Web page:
The Dixie Chicks seem a reasonable comparison. Playfully rambunctious and justly pointed, a song like “Let’s Get Drunk” resonates: “…and if the ship is really sinking what’s the use in waiting til it’s sunk? Baby, we’re already drinking, so we might as well get drunk.” Where was she 35 years ago?!

5.Western Centuries- Weight of the World I am sure it is no coincidence that the debut album from Western Centuries vaguely resembles the self-titled release from a late 60s band of considerable Americana-roots influence. Fronted by a trio of songwriters, each singing their own songs with distinctiveness, Western Centuries is a modern country band that encourages cerebral shifts as readily as it does two-stepping shuffles. Drawing inspiration from generations of country honky tonk singers and their bands, Western Centuries is something many of us are continually pursuing—a genuine country band that doesn’t take the easy way reinterpreting familiar songs, but rather pushes their talents toward creating modern classics. Weight of the World is pert darn special.

6.Robbie Fulks- Upland Stories Stone classic this one is. Nominated for a Grammy for “Alabama at Night”—wait a second, Robbie Fulks is nominated for a Grammy! Let that percolate for a minute. Maybe 2016 wasn’t an entirely awful year! There are a dozen memorable songs on Upland Stories, none indistinguishable from those surrounding it. Maybe not Fulks’ most exciting or dynamic album (tough to beat those early albums,) but maybe his best.

7.William Bell- This Is Where I Live I have to admit, when I saw a tweet from Rosanne Cash about a new William Bell album, my first thought was “Is that like the Pop Staples album of last year?” Because I truly thought William Bell was dead. Idiot, me. I first heard William Bell after Billy Idol covered “To Be A Lover,” playing the crap out of that pink Soul of a Bell album in the mid-to late-80s. I’ve now played This Is Where I Live as many times. A beautiful sounding, complete album. Another Grammy nominee. Tied with #8 for Comeback of the Year.

8.The Monkees- Good Times! Hands down, my most played album of the year. No Depression has it on their year-end list, so that makes it roots enough for me. “She Makes Me Laugh,” “You Bring the Summer,” and “Love to Love” are just great songs. Pure pop for old people.

9.Caleb Klauder and Reeb Willms- Innocent Road Featuring the Caleb Klauder Country Band, Innocent Road is comprised of a half-dozen Kluader songs, a few obscure covers, and a healthy dollop of familiar country classics from the likes of Buck Owens and George Jones. The kicker is a track from Paul Burch’s stunning Fool For Love album, “C’est le Moment (If You’re Gonna Love Me,)” artfully sung by Willms.

As much as I enjoy Prine and DeMent and Robison and Willis, I think I might just prefer what this duo accomplishes. There is no artifice within these recordings, no hint of sly aside.

10.Northern Cree- It’s A Cree Thing North America’s original roots music perhaps? Northern Cree are a drum group from Alberta, and It’s A Cree Thing has also been nominated for a Grammy, the seventh time this group from Saddle Lake has been recognized in this manner. It’s A Cree Thing is a powerful collection of round dance songs full of energy, personality, and history. “Oh, That Smile” should be a hit single! Gorgeous.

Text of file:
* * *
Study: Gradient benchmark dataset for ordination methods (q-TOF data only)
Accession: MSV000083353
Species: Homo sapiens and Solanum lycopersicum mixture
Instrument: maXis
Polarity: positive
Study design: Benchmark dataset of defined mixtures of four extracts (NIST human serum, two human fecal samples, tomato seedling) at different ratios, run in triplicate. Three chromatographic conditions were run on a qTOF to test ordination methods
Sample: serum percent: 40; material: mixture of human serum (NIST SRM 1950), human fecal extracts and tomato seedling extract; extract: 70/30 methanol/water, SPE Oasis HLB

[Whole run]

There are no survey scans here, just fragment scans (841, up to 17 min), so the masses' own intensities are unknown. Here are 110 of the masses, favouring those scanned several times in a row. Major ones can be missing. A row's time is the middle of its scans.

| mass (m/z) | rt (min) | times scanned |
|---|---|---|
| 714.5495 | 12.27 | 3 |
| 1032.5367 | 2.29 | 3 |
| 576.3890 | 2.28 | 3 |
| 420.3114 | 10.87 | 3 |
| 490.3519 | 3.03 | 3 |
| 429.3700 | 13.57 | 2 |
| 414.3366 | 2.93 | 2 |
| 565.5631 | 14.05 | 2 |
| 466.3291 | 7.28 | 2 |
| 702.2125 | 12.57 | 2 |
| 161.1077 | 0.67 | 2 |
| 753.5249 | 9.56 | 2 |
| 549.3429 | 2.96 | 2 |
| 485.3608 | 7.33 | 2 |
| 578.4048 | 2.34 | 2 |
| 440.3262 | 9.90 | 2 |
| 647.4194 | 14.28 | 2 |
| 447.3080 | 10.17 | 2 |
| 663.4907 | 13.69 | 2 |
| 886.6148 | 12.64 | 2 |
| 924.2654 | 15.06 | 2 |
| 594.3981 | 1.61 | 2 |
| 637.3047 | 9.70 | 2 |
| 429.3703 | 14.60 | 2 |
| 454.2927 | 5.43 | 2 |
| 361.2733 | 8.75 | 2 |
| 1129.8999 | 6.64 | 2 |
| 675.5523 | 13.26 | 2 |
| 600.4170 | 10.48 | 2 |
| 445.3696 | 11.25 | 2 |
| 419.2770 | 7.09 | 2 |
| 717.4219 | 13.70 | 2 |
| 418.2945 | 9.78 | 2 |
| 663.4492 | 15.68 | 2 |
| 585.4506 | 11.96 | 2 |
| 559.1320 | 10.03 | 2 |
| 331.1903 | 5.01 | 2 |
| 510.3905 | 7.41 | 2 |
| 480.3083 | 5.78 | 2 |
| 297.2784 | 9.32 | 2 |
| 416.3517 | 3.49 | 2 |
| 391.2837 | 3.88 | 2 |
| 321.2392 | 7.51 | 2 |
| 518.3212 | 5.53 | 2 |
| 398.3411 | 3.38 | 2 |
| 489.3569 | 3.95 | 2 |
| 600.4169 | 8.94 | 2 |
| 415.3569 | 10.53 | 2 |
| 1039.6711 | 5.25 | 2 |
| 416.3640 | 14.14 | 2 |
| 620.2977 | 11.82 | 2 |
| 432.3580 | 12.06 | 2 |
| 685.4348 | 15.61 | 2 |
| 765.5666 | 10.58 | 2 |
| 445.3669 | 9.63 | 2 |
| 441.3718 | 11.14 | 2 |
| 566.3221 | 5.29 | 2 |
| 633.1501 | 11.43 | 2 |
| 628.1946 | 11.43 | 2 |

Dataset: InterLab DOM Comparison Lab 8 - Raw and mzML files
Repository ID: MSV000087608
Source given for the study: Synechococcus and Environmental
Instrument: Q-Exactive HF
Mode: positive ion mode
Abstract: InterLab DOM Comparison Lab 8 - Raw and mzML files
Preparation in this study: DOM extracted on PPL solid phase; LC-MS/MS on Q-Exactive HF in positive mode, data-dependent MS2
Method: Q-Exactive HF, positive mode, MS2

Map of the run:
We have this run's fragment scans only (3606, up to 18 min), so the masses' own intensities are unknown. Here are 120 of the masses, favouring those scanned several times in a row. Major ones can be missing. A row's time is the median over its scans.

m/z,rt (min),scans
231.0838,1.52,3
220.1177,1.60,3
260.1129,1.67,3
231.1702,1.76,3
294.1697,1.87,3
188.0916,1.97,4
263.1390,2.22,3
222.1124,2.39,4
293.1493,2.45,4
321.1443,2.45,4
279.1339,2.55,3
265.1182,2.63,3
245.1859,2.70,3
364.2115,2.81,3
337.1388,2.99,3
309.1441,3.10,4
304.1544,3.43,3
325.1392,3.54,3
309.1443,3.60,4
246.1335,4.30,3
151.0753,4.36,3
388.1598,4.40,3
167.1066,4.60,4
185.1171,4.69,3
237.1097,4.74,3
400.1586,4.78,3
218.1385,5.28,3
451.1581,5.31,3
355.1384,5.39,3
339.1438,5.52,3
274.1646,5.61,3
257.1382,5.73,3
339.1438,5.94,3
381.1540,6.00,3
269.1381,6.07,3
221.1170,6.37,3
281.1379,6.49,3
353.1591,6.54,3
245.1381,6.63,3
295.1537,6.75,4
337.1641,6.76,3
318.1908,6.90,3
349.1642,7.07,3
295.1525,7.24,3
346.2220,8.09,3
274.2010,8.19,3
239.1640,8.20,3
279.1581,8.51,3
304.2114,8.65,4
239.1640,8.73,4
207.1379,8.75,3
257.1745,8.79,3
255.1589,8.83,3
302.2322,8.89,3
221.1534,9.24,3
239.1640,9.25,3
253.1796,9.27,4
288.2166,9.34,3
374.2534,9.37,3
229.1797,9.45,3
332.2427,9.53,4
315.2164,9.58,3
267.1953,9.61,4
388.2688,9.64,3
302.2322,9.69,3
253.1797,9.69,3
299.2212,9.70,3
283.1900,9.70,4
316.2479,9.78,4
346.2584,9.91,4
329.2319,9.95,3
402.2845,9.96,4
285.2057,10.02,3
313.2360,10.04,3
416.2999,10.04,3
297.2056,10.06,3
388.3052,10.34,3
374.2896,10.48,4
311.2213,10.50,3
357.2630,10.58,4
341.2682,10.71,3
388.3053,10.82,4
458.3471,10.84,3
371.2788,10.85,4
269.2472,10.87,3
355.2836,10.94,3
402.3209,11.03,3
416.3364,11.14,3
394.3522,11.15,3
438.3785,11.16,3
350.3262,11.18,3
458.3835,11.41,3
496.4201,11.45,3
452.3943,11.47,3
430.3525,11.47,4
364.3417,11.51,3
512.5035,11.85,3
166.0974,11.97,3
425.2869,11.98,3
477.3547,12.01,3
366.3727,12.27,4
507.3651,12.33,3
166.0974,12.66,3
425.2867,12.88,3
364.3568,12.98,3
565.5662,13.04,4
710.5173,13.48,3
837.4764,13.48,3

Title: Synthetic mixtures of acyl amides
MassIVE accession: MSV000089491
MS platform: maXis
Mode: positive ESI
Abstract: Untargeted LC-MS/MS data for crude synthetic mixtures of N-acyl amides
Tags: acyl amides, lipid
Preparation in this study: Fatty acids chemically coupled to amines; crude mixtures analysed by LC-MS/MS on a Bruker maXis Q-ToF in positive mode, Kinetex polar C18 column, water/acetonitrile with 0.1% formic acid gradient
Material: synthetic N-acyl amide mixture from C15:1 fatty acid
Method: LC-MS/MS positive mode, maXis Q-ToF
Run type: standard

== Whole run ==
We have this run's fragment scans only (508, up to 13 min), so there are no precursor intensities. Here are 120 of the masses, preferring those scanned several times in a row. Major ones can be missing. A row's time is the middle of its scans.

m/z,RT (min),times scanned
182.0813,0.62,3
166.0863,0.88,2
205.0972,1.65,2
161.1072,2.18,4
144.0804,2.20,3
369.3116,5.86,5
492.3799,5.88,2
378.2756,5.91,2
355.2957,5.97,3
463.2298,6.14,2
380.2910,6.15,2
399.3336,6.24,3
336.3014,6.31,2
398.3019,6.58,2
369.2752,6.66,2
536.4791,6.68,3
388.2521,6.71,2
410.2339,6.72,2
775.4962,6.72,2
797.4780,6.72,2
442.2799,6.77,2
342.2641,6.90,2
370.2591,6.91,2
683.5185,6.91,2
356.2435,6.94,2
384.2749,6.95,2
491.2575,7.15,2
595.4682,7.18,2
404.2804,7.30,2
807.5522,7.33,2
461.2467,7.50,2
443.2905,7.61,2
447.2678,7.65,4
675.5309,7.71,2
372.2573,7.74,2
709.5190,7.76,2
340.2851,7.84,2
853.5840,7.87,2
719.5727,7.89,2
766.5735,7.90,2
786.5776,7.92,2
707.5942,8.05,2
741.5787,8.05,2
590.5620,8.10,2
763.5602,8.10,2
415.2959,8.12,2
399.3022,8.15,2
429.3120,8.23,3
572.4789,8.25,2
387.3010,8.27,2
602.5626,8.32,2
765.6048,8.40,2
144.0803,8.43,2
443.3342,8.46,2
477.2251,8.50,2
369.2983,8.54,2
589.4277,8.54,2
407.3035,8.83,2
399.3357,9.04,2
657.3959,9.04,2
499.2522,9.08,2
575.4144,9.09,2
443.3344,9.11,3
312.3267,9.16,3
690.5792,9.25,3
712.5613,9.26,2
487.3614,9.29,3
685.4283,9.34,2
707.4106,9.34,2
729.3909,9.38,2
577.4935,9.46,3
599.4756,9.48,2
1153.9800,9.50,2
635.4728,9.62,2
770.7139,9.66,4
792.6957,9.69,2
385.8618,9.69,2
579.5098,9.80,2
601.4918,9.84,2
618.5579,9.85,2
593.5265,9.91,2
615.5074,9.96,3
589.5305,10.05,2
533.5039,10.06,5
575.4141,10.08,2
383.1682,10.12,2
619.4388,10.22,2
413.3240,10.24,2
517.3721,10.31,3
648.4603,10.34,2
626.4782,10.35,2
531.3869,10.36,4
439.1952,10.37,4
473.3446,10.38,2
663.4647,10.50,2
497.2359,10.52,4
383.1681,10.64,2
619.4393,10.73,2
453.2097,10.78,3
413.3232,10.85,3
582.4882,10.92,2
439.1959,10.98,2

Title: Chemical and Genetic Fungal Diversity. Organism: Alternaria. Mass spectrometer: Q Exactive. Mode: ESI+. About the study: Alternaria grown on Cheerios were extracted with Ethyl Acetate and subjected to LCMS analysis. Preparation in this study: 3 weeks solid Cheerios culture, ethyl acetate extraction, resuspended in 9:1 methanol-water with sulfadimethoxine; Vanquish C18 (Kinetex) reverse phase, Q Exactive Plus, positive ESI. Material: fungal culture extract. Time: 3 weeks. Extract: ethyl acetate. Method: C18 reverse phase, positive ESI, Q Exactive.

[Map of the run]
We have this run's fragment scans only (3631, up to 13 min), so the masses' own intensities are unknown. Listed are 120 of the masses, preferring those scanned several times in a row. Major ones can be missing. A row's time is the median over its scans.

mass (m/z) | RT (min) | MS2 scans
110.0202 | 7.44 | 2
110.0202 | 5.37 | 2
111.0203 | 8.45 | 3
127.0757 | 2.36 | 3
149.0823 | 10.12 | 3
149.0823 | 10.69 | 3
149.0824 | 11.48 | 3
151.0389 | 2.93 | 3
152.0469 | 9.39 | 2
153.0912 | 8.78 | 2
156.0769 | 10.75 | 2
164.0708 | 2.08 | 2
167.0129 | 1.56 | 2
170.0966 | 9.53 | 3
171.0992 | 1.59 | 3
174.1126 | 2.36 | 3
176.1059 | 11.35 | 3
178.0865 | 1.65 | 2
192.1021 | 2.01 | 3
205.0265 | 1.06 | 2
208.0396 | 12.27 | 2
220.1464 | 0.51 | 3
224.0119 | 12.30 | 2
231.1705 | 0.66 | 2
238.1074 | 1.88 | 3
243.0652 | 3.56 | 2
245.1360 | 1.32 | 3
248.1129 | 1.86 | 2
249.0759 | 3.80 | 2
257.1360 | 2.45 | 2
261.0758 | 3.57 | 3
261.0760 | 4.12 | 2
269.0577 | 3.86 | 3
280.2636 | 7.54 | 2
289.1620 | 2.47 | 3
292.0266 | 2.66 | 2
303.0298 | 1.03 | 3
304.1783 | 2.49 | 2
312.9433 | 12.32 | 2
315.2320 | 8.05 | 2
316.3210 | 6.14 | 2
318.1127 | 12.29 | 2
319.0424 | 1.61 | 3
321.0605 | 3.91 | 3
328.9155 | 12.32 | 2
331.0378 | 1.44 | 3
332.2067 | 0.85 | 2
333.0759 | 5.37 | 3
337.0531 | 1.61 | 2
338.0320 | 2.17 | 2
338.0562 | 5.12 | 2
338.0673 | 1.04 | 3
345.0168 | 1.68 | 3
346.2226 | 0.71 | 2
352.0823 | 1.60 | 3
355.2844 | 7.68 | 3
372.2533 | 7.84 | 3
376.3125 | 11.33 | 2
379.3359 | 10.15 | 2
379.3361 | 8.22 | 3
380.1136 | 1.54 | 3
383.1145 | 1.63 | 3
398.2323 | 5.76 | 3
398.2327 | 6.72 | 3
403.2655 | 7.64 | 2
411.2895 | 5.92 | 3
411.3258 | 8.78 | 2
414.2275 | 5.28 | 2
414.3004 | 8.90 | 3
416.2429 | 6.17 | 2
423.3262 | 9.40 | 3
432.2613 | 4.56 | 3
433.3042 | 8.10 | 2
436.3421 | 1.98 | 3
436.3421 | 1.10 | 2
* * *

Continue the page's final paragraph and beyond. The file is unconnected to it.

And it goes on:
11.Darrell Scott- Couchville Sessions With consistency his strong suit, and similar in most ways to his breakthrough album Family Tree, Couchville Sessions is a welcoming listening experience highlighted by Scott’s warmly distinctive voice and diverse presentation choices. Recorded around the same time Scott was starting to ‘break’ 15 years ago—working with Tim O’Brien and Guy Clark then—this is a set of well-aged performances captured in Scott’s living room, the gestation of which are disguised within the sultry “Come Into This Room.” It provides continuing evidence that Scott is one of Americana’s most vibrant visionaries.

12.Matt Patershuk- I Was So Fond of You Back in January or so of this year, I was listening to the radio and a four-song set was played-some combination of Corb Lund, Guy Clark, John Fulbright, and Patershuk, and I recall realizing that I couldn’t tell which of those guys was from La Glace, Alberta and making his living in construction. Put his songs on WDVX, and Patershuk would sound as comfortable alongside Darrell Scott, Fred Eaglesmith, and Chris Stapleton. Heck, add Sturgill Simpson, Hayes Carll, and the rest to the list. Patershuk is the real deal, folks. If you are missing the country, the kind of country music recorded in the days when there was more grease and a little less gloss, check out I Was So Fond of You.

13.Eric Brace & Peter Cooper- C & O Canal I suspect that I would enjoy passing time about a round table with a cool beverage in my hand in the company of either Eric Brace or Peter Cooper. Two of my favourite musicians, songwriters, and wordsmiths, Cooper and Brace have released a strong slate of albums over the past decade. C & O Canal, their latest, pays homage to the folk and bluegrass music the two encountered in Washington, DC in the 70s and 80s.